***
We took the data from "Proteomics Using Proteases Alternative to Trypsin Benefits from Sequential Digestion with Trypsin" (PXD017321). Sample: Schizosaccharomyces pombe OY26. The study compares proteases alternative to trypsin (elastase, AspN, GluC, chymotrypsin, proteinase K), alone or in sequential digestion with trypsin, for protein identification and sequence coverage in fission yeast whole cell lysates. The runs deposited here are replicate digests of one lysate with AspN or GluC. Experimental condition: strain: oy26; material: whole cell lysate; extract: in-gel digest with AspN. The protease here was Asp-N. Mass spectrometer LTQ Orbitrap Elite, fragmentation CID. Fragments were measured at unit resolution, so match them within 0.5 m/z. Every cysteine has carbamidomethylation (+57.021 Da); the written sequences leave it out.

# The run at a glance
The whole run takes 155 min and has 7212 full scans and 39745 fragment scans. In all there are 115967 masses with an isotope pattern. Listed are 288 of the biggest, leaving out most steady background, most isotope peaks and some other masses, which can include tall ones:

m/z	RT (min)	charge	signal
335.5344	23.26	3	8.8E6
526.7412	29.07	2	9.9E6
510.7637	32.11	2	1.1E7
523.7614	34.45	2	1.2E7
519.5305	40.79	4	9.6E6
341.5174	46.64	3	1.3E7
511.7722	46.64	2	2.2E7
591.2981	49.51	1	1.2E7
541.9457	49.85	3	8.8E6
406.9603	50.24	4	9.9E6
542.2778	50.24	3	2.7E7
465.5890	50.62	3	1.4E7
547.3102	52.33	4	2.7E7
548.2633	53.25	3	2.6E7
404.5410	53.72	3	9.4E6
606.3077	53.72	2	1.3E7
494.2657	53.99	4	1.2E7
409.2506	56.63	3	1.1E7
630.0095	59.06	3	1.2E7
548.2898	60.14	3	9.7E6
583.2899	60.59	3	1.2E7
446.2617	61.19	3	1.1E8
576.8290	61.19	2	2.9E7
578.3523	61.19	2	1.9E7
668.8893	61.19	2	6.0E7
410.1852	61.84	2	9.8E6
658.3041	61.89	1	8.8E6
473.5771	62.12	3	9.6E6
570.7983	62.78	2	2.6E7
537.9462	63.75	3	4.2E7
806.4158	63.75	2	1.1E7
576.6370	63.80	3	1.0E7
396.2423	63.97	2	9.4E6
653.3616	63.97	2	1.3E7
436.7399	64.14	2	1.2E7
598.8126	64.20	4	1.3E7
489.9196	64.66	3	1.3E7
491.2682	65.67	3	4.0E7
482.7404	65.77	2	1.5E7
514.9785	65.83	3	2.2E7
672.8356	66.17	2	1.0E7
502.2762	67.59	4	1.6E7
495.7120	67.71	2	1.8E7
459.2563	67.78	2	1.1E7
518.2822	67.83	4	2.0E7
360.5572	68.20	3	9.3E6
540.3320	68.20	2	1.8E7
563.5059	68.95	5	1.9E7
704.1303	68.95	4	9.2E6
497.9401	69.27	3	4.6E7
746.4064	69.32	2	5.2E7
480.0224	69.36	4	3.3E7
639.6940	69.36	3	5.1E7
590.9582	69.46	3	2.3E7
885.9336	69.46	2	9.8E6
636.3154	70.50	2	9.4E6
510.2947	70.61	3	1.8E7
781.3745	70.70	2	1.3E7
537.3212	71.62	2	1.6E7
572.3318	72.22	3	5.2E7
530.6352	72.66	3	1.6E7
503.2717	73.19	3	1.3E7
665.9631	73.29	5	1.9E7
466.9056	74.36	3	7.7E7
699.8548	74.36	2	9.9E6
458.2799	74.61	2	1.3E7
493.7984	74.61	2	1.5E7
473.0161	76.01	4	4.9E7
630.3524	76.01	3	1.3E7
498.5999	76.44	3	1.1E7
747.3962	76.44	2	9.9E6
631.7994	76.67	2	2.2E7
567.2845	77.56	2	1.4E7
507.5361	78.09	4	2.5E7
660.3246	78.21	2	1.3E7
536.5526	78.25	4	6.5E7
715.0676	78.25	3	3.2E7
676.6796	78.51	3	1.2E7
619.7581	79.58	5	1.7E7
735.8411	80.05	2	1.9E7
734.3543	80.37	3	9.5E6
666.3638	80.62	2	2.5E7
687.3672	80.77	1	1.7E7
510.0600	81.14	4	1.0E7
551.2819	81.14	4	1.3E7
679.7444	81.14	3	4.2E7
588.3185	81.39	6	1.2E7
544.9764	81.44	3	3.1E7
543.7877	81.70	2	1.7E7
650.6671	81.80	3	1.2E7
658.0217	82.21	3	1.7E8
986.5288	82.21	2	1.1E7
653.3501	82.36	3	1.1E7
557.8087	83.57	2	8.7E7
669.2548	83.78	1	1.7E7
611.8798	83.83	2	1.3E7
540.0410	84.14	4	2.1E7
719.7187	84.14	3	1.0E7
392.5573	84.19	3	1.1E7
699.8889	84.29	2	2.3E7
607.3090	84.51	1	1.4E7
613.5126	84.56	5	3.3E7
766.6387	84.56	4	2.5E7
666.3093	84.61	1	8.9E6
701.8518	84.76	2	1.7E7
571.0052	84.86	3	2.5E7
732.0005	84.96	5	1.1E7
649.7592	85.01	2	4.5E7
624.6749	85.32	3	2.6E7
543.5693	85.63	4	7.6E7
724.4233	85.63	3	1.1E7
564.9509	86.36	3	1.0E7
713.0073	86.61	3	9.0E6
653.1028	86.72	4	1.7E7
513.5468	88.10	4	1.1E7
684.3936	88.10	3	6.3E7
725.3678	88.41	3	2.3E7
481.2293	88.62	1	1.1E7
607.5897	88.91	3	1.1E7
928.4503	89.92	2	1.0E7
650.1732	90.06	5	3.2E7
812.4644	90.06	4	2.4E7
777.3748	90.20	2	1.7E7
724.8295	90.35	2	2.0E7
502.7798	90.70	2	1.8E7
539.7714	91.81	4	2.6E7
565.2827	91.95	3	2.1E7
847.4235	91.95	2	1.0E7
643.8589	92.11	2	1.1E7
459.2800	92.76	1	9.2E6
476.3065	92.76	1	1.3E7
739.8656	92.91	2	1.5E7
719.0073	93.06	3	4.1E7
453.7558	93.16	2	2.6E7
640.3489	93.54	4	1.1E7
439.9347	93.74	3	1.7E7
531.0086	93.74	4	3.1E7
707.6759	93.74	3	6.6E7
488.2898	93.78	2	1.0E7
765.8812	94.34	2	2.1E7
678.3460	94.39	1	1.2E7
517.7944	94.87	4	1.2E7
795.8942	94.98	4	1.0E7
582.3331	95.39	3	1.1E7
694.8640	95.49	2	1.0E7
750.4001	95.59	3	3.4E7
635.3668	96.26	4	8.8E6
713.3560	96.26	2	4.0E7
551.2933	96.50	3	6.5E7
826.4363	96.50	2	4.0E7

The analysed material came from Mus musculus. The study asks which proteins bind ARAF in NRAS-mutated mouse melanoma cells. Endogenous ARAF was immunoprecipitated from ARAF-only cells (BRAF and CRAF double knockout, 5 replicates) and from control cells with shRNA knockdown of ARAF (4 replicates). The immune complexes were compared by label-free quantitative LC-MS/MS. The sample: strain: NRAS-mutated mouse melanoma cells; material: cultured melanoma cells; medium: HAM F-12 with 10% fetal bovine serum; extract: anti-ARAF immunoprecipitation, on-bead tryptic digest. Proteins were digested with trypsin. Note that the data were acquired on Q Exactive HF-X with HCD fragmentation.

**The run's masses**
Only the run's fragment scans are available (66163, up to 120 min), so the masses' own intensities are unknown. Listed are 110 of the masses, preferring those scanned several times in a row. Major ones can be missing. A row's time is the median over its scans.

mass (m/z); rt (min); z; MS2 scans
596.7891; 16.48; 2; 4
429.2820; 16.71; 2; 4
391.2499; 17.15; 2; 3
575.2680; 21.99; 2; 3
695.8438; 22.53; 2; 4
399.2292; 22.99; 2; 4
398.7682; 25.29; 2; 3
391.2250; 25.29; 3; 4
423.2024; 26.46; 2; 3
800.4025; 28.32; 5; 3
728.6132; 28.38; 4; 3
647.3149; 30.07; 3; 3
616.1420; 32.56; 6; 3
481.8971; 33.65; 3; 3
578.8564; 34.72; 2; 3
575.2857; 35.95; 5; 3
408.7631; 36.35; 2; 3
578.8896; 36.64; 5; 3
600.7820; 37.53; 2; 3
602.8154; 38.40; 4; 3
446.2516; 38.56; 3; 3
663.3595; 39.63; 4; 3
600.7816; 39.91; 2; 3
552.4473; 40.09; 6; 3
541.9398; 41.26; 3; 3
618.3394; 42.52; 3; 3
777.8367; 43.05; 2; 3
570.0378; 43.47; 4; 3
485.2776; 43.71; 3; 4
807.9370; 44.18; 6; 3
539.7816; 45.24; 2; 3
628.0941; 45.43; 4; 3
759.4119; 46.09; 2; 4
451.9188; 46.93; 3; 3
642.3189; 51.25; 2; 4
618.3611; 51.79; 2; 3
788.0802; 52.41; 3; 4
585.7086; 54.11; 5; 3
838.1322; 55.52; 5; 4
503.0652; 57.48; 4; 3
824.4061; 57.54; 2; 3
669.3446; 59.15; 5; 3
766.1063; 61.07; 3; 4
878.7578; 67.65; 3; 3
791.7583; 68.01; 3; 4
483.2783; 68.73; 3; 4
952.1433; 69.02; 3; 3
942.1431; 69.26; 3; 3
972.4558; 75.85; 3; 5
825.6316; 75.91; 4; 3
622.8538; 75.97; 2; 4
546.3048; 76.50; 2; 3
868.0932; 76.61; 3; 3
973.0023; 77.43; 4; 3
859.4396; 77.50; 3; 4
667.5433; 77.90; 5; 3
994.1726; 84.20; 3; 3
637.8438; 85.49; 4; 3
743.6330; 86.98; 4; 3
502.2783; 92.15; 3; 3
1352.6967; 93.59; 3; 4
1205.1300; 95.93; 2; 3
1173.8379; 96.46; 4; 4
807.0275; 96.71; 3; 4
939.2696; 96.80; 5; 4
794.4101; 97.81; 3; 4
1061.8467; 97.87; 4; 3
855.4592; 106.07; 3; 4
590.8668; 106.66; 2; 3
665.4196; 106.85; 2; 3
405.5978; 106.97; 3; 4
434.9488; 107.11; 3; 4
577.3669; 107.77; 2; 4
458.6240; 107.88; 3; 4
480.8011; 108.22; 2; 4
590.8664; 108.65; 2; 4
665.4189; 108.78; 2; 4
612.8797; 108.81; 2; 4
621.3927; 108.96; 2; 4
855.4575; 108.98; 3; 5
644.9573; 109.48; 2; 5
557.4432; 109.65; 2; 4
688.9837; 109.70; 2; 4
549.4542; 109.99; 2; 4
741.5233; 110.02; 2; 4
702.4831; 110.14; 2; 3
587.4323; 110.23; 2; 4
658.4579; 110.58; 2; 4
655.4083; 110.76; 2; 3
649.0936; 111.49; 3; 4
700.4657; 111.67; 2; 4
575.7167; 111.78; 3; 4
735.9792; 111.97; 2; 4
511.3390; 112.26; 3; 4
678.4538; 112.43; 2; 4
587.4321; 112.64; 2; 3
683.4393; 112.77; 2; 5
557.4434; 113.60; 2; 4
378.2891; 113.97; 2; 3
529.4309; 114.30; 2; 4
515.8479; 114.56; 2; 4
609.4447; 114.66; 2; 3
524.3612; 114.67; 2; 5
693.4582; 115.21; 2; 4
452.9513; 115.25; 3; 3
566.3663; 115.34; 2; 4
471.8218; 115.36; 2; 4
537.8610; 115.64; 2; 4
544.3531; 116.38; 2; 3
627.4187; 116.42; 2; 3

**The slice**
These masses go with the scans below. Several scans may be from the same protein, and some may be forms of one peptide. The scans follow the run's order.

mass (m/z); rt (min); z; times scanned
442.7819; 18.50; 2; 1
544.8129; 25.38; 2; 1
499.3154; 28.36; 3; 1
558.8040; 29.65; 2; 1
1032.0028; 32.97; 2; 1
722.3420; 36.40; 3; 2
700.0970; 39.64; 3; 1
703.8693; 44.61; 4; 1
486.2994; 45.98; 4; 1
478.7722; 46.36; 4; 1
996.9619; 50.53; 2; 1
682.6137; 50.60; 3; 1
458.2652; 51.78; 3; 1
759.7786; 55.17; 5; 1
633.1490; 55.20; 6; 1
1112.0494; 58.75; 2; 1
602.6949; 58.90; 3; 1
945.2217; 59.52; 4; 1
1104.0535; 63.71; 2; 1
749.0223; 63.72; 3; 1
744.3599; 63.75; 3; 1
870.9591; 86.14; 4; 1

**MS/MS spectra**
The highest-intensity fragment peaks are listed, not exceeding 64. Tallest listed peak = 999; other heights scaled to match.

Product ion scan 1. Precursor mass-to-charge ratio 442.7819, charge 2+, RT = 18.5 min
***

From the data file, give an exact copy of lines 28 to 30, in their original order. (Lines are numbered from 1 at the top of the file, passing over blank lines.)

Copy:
578.3523	61.19	2	1.9E7
668.8893	61.19	2	6.0E7
410.1852	61.84	2	9.8E6